Although our Solar System is slightly unusual, there are some planetary systems that are downright quirky. There are planetary systems where the orbits are tilted at radically different angles, like Kepler 56, and a sci-fi favorite, the planets that orbit two stars like Kepler 16 and 34. There is even a planet so close to its star that its year lasts only 18 hours, known 55 Cancri e.
And so, the Kepler telescope has presented us with a wealth of exoplanets, that we can compare our beautiful Solar System to. Future telescopes such as Gaia, which was launched in 2013, TESS and PLATO slated for launch in 2017 and 2024 will likely discover even more. Perhaps even discovering the holy grail of exoplanets, a habitable planet with life…
And the who knows, maybe we’ll find another planet… just like ours.
What say you? Where should we go looking for habitable worlds in this big bad universe of ours? Tell us in the comments.
And if you like what you see, come check out our Patreon page and find out how you can get these videos early while helping us bring you more great content!
How could life arise in young solar systems? We’re still not sure of the answer on Earth, even for something as basic as if water arose natively on our planet or was carried in from other locations. Seeking answers to life’s beginnings will require eyes in the sky and on the ground looking for alien worlds like our own. And just yesterday, the European Space Agency announced it is going to add to that search.
The newly selected mission is called PLATO, for Planetary Transits and Oscillations. Like NASA’s Kepler space telescope, PLATO will scan the sky in search of stars that have small, periodic dips in their brightness that happen when planets go across their parent star’s face.
“The mission will address two key themes of Cosmic Vision: what are the conditions for planet formation and the emergence of life, and how does the solar system work,” stated ESA, referring to its plan for space science missions that extends from 2015 to 2025.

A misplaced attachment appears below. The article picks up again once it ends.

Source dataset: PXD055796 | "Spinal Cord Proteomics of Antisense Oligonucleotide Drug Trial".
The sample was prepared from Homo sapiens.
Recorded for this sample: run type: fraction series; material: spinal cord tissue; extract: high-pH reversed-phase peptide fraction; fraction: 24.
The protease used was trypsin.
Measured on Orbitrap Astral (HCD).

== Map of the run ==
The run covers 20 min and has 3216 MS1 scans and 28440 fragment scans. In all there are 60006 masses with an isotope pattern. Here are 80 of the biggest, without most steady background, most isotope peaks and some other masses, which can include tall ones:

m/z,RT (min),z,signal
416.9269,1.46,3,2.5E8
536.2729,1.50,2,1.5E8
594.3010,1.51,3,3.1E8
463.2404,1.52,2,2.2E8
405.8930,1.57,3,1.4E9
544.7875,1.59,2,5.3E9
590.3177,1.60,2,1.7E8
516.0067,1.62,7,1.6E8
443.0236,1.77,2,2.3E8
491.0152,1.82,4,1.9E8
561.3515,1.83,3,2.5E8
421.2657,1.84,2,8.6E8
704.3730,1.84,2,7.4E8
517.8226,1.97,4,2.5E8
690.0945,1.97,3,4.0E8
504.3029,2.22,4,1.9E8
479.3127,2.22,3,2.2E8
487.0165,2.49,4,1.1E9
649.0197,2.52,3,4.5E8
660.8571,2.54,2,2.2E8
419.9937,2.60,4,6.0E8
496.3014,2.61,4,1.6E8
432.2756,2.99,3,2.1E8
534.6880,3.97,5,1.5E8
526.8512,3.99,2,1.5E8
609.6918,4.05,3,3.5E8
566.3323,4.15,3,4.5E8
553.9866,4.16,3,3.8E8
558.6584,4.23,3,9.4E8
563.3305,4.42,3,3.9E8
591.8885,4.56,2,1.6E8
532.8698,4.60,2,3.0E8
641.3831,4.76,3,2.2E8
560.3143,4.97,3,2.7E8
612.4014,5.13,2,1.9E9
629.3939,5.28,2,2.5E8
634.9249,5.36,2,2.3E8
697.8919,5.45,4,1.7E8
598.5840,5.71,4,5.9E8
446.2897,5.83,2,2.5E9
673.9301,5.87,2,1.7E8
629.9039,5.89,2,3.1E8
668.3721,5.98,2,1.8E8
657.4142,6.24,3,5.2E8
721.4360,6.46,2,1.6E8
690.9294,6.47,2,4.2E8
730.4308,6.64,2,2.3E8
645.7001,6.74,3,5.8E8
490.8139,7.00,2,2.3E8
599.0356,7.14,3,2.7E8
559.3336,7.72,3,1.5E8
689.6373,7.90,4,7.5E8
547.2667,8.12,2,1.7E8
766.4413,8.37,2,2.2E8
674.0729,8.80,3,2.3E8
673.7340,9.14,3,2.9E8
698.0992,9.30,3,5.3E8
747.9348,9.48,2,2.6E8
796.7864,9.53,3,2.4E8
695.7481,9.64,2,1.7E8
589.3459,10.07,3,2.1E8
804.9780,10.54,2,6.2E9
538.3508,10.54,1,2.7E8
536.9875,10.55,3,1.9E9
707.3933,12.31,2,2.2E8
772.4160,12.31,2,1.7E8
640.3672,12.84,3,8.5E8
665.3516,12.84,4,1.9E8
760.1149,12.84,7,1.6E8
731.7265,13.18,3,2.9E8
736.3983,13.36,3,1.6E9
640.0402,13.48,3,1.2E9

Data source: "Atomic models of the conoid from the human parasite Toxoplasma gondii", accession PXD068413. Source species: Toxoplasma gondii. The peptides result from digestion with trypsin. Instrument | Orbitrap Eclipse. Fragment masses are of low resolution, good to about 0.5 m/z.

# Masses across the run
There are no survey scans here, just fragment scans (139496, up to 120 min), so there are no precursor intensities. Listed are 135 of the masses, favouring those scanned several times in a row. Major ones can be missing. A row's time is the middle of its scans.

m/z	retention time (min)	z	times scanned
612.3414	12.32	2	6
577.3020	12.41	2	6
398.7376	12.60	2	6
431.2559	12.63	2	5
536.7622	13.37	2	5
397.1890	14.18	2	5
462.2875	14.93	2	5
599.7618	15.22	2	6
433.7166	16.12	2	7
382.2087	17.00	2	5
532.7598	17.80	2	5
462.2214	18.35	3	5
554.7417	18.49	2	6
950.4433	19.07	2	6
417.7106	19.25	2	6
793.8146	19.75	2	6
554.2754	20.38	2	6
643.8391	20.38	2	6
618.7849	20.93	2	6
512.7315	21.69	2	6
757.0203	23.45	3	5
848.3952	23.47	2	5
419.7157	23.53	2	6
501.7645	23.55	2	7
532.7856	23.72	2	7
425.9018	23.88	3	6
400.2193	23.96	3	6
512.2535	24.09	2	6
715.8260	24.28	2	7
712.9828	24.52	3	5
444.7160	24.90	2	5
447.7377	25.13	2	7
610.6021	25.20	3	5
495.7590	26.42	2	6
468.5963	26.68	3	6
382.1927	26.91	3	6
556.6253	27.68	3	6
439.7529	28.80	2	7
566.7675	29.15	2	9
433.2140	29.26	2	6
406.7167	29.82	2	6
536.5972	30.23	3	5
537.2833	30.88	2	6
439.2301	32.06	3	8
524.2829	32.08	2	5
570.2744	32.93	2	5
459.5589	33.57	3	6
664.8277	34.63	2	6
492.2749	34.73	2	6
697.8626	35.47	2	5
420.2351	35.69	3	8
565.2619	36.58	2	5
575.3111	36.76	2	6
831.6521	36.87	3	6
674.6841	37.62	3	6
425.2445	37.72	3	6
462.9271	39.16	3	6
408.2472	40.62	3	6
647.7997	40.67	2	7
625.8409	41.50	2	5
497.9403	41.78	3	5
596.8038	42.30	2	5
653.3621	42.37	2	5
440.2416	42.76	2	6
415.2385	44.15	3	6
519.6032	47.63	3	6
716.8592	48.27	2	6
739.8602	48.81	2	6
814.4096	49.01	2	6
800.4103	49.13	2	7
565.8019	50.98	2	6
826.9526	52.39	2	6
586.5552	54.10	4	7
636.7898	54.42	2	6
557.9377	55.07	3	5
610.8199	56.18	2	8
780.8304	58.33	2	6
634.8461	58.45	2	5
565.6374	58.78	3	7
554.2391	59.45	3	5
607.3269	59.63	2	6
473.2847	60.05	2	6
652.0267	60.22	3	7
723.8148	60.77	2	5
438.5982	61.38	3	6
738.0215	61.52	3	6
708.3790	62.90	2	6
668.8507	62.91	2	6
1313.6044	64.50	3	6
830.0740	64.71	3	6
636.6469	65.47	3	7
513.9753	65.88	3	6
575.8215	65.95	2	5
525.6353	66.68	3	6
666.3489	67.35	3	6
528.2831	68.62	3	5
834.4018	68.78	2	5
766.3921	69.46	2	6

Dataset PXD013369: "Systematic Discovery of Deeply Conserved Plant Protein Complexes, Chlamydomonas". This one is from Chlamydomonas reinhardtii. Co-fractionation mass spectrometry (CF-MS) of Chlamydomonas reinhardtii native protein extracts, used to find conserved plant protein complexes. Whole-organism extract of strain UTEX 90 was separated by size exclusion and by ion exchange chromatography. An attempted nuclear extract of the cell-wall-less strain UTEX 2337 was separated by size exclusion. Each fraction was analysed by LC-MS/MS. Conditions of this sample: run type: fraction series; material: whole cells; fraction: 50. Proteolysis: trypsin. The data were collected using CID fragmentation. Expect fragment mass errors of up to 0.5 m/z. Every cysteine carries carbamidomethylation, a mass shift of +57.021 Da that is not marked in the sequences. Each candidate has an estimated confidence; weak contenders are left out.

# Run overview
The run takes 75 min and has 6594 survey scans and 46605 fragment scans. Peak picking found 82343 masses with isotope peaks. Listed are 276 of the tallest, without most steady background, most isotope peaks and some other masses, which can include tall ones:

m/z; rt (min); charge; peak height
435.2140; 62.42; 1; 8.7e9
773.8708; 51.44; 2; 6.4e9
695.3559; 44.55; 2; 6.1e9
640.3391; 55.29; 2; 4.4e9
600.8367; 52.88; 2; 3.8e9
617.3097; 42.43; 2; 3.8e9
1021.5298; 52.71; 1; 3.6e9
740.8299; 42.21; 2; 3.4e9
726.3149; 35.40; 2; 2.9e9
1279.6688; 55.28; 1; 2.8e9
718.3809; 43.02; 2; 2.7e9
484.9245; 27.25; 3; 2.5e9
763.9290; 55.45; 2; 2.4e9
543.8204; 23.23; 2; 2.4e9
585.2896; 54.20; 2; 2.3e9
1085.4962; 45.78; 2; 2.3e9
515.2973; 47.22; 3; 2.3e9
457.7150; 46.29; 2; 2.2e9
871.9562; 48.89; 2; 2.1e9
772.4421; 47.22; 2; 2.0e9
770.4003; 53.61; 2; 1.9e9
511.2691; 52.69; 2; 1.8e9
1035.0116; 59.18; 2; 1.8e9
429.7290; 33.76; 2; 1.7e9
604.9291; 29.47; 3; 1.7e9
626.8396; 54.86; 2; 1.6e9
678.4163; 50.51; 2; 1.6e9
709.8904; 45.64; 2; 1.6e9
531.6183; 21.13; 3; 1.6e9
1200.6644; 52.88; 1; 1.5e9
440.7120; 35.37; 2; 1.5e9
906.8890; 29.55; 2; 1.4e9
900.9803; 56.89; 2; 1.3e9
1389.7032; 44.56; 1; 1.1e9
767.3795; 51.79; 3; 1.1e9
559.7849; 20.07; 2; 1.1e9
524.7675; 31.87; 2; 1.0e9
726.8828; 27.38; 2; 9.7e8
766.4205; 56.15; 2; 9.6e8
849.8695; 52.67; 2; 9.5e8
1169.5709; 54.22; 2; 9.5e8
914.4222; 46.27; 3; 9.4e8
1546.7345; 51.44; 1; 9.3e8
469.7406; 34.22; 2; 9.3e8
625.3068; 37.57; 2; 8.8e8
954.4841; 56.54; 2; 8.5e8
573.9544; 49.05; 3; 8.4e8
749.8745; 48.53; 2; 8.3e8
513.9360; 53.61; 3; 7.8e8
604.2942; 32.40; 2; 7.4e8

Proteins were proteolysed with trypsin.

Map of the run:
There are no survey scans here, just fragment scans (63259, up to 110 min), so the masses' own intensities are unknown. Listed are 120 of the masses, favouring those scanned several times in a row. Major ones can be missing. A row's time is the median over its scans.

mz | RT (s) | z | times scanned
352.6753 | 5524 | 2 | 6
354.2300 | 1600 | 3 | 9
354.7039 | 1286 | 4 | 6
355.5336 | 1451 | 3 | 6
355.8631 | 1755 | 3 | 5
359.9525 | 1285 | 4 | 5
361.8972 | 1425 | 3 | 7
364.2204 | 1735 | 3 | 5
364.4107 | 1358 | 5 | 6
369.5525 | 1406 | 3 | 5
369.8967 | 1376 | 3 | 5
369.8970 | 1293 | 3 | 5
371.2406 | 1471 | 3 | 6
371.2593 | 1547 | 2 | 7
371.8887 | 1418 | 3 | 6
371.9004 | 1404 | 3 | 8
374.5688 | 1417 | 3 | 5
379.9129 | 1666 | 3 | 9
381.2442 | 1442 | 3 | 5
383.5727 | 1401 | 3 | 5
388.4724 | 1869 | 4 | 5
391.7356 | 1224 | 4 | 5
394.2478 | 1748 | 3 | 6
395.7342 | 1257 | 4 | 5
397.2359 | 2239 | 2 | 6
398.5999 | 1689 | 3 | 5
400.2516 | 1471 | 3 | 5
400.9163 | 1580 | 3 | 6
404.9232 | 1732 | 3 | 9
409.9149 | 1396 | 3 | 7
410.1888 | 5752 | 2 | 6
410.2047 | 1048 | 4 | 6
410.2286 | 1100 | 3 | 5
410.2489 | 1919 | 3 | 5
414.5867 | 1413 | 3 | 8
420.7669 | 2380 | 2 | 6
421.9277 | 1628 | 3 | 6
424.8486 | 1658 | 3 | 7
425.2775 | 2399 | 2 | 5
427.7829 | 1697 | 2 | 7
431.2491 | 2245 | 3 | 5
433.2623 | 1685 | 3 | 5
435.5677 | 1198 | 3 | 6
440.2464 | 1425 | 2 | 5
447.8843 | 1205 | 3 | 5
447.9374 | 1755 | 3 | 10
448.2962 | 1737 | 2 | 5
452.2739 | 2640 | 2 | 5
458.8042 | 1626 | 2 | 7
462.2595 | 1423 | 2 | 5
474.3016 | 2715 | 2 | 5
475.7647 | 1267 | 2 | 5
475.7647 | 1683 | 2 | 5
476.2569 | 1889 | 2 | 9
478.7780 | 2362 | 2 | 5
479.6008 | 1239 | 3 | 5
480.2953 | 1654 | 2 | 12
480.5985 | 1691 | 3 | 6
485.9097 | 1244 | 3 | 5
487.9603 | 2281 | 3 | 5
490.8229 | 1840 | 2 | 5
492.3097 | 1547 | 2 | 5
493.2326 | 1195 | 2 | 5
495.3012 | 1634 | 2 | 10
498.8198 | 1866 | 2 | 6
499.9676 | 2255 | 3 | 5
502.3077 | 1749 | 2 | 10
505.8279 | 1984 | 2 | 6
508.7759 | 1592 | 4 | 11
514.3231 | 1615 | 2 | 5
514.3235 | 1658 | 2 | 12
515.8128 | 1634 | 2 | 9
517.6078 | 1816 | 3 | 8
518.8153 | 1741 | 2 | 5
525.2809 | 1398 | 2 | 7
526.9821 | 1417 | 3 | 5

PLATO will operate far from Earth in a spot known as L2, a relatively stable Lagrange point about 1.5 million kilometers (930,000 miles) away from Earth in the opposite direction from the sun. Sitting there for at least six years, the observatory (which is actually made up of 34 small telescopes and cameras) will examine up to a million stars across half of the sky.
Find “statistically significant” Earth-mass planets in the habitable regions of several kinds of main-sequence stars;
Figure out the radius and mass of the star and any planets with 1% accuracy, and estimate the age of exoplanet systems with 10% accuracy;
Better determine the parameters of different kinds of planets, ranging from brown dwarfs (failed stars) to gas giants to rocky planets, all the way down to those that are smaller than Earth.
Adding PLATO’s observations to those telescopes on the ground that look at the radial velocity of planets, researchers will also be able to figure out each planet’s mass and radius (which then leads to density calculations, showing if it is made of rock, gas, or something else).
“The mission will identify and study thousands of exoplanetary systems, with an emphasis on discovering and characterising Earth-sized planets and super-Earths in the habitable zone of their parent star – the distance from the star where liquid surface water could exist,” ESA stated this week.
The telescope was selected from four competing proposals, which were EChO (the Exoplanet CHaracterisation Observatory), LOFT (the Large Observatory For x-ray Timing), MarcoPolo-R (to collect and return a sample from a near-Earth asteroid) and STE-Quest (Space-Time Explorer and QUantum Equivalence principle Space Test).